By Bill Head
Start Them Young!
During a walkabout on Mbula Pro Safaris property near Bella Bella, 11-year old grandson Dylen spotted a crocodile and begged to get one. Really? That calls for superior marksmanship. So, stupidly, I bet the landowner’s reduced fee and lost. Dylen showed he had the art of shooting perfected. Practice pays , or should I say, pays our landowner host, the gracious Henry Gomes. Eighty yards across a small pond, one shot to the base of neck, done; a couple of anchor shots from my .375, and there you go. Another conservation hunter is born! But, it was not easy to get him to this exuberant moment!
We talk around the camp fire about saving wild life, join groups, and maybe send money to conservation leaders. But let’s face it, not many people today grow up with a non-military rifle in their hands on some farm or ranch. Children today are reared with an iPhone or game console, Earbuds installed, and probably some attitude. I can guarantee ALL of them are getting anti-hunting, anti-gun messages, subliminal and overt. Where? On that device, from their teachers, from TV and Hollywood, and from many of their friends. Amazing that so much “anti-hunting” messaging is happening from the paint ball crowd. Play-shooting humans is ok, but not game management. No one wants to hear the value of genetic selection or culling when eating a cheeseburger.
What to do? Take time to invest in a young person. Conservation principles are learned, not bequeathed. Simple to say; but not easy. My children are grown, but since I am a cowboy, they did grow up on a ranch. I started their centerfire training when they were five. My grandchildren visit the farm, but that is far from their daily freedom. I encouraged my adult children to train their children in the art of shooting and the responsibility of being a sport hunter.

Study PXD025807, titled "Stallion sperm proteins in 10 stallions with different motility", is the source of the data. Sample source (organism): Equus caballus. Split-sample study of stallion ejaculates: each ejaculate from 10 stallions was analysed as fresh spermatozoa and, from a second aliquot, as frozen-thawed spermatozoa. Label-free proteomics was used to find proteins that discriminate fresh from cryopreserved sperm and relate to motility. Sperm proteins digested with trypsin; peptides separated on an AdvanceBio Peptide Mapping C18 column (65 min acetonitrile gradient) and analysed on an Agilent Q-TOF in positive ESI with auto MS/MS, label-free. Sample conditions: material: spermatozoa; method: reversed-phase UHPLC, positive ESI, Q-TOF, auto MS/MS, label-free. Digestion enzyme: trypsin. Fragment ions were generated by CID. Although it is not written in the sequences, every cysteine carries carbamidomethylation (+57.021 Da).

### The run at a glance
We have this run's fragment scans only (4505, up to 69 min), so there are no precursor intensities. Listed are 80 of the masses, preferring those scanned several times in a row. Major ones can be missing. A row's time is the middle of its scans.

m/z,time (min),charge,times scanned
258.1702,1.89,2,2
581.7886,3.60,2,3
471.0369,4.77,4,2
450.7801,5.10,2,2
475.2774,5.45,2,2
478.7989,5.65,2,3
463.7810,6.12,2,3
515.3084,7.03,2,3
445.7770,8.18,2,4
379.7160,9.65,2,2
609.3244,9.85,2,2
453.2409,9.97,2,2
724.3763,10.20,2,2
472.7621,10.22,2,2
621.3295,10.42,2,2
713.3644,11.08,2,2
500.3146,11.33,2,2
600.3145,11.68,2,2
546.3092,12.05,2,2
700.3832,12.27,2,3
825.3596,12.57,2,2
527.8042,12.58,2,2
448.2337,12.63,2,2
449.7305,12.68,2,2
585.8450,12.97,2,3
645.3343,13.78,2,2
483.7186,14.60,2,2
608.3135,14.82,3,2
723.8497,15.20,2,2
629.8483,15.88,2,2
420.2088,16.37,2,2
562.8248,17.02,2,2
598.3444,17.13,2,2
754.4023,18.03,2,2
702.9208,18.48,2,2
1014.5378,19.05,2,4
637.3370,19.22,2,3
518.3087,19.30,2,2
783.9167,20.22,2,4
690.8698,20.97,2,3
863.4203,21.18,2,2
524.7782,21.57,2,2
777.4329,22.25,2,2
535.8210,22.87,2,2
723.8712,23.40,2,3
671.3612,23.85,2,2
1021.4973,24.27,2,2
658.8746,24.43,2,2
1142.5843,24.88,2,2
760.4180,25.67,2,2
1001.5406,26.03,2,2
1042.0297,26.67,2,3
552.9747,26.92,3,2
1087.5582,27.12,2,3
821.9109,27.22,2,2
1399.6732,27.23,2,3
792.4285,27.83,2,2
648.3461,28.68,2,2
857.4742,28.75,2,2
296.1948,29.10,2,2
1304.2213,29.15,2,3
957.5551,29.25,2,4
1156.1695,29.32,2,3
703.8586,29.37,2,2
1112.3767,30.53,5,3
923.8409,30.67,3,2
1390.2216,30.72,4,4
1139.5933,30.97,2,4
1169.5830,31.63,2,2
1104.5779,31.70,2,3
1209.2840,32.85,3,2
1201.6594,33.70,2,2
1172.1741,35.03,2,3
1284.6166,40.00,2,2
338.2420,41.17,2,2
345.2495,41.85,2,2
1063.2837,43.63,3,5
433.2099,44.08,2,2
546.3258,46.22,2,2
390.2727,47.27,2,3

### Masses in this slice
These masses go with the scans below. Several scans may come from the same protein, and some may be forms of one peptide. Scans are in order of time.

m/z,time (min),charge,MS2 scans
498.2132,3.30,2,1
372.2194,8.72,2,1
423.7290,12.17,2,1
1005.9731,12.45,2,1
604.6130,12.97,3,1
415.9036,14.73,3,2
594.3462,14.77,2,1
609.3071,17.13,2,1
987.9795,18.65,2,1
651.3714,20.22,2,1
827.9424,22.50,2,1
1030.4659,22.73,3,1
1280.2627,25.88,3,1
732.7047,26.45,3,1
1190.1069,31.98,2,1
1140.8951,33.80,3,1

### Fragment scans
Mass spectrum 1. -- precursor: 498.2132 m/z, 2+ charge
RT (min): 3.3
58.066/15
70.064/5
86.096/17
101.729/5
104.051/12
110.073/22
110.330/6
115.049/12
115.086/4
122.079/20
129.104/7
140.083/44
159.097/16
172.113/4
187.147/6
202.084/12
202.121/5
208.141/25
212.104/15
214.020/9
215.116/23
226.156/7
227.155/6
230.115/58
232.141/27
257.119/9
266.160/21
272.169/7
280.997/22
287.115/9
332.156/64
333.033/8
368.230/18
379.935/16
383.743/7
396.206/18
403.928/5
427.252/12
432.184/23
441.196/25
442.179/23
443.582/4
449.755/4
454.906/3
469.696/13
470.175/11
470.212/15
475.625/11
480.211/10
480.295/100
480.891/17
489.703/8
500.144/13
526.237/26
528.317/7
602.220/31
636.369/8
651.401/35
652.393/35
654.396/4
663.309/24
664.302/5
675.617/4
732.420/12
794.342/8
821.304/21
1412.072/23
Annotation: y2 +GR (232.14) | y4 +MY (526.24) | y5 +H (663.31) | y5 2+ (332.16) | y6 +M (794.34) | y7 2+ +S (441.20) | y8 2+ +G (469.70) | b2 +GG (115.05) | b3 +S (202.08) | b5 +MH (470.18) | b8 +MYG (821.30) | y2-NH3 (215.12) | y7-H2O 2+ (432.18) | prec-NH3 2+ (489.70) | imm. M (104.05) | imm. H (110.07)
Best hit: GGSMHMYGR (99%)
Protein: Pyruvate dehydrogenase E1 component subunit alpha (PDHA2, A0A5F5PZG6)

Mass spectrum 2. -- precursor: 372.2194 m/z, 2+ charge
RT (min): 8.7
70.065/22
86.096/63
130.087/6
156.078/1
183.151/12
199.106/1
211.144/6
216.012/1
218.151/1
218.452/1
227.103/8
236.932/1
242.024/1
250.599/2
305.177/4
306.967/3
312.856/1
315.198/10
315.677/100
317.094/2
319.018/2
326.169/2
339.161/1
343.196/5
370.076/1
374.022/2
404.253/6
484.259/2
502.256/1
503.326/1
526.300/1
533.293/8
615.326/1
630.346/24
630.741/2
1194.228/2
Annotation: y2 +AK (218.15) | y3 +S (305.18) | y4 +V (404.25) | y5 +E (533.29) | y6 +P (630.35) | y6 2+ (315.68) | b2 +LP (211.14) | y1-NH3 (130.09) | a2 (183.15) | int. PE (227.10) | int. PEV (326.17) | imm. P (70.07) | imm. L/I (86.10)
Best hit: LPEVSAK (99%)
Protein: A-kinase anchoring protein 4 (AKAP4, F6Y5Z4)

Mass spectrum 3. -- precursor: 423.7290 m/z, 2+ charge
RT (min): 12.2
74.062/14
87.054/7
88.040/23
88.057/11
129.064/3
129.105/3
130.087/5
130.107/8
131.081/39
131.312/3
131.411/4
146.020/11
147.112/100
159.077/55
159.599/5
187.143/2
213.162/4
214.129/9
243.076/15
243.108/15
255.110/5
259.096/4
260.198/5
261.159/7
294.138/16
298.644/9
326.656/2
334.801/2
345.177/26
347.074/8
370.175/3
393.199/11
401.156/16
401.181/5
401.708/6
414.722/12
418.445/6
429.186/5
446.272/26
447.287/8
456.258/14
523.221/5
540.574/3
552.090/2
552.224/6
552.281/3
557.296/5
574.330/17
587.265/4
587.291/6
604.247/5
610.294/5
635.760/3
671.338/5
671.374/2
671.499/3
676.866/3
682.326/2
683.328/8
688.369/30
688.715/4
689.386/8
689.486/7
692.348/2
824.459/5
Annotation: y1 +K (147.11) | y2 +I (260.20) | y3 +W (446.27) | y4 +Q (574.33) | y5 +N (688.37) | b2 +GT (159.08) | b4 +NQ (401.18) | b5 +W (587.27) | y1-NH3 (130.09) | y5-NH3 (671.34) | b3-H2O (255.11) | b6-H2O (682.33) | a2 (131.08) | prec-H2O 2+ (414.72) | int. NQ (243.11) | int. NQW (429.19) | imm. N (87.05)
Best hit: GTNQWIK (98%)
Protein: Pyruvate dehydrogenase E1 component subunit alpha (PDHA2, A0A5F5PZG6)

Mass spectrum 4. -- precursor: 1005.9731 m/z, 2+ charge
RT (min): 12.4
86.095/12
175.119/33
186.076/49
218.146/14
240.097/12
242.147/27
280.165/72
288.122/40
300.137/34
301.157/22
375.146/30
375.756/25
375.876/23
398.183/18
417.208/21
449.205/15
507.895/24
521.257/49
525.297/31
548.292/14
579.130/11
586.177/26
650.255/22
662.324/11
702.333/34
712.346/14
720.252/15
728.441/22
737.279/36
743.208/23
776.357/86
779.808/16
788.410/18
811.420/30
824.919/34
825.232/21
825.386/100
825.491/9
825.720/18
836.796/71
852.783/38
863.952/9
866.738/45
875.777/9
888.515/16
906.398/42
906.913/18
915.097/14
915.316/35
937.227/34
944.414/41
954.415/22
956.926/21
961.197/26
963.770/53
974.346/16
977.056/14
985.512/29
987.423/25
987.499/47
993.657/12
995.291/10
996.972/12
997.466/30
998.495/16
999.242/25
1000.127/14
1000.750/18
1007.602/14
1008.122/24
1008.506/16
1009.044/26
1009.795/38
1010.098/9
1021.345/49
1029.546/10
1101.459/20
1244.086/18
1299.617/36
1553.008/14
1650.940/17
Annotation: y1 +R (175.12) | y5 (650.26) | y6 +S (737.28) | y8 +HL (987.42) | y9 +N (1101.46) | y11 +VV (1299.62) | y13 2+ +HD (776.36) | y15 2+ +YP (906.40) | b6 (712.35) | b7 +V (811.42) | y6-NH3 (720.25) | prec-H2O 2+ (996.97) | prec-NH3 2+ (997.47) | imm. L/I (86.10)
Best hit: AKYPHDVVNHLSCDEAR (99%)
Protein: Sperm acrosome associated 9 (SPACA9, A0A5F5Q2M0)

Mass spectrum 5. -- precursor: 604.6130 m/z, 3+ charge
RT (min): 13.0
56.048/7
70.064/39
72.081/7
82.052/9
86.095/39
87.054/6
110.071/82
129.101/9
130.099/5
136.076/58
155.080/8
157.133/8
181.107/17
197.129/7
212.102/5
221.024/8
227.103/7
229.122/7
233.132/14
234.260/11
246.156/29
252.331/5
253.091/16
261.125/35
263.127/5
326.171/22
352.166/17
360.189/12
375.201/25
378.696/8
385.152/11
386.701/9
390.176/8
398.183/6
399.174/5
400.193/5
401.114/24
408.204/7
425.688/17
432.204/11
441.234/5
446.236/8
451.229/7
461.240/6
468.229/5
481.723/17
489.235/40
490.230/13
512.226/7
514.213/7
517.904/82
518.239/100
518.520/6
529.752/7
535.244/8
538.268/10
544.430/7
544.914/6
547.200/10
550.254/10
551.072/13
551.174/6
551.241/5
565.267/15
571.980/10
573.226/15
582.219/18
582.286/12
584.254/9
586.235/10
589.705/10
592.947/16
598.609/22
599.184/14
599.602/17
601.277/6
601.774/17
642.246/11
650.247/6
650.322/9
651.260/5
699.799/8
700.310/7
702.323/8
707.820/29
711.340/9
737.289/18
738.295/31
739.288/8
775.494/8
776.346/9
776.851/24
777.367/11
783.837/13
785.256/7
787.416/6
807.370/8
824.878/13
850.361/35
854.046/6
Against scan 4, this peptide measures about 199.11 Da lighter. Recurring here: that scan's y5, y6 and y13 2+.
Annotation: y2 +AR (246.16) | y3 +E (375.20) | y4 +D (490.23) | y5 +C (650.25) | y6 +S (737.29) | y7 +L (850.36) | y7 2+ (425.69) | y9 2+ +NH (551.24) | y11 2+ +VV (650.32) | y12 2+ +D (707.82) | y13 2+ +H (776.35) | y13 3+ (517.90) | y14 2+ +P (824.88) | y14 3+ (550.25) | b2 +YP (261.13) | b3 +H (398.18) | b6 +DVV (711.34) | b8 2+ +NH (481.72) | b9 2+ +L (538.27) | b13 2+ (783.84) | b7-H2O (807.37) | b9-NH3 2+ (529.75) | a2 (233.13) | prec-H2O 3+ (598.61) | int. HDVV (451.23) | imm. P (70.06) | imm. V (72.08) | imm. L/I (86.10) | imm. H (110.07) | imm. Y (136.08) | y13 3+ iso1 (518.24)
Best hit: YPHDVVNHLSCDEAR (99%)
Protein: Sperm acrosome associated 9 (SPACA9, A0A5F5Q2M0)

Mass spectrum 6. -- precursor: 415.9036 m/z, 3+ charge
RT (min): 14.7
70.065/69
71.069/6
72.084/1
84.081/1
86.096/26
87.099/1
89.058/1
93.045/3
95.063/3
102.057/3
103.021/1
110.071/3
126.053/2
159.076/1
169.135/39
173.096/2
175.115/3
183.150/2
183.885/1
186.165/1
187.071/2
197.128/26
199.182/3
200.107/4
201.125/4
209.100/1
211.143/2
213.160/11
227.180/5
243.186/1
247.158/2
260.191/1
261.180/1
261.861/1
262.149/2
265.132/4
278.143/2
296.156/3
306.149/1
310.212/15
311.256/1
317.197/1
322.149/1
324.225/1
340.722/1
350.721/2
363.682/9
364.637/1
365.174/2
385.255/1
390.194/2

Here is my formula: My Lesson Plan starts with you.
- I began by giving each grandchild a Daisy Red Ryder BB gun the day they were born. Ryders come in original blue and pink. When they were about five, we started talking Safety. Handle the BB rifle, shoot it. That helps to take some of the mystique out of guns and mom’s fear. I begin with scheduled lessons on safety and marksmanship with their BB rifles. Safety glasses are a must. Remember that many subdivisions and all parks do not allow BB gun fire. And do not trust your neighbors to understand. Start taking the child hunting as an observer, explaining basics. They can carry the BB rifle, but control the destruction. An adult with a shotgun is good exposure, since that type of hunting generally requires a lot of walking, and thinking about where game hide and why.
- After many BBs and years, graduate to a short-stocked, moderate power pellet rifle. They weigh similar, still give a sound, and a tiny amount of recoil. Flinch-mentality training begins here with the sound, and so should trigger control. Place targets 5-10 yards. I use water-filled cola cans, and free-swinging devices. Here is THE big patience test. Kids want auto. A single shot is slow but essential to marksmanship and learning to make the first shot count. Continue simple hunting experiences. Concentrate on getting very close.
- When your trainee is aged 9-13, acquire a single-shot 22 rimfire rifle. These can be expensive or cheap. Cheap works. You will feel less remorse cutting the stock to fit. Fit is everything at this point to learn proper sight picture. Use open sights, telescopic sights and even a Red Dot or Holographic sight on the same rifle. Go to a range. This is important because at a range all noise is useful to teaching concentration while firing. Practice squeezing the trigger. I wish I had known this flinch mediation when teaching my children. There are few ranges interested in training a child, sorry. Most range officers are tactical-oriented.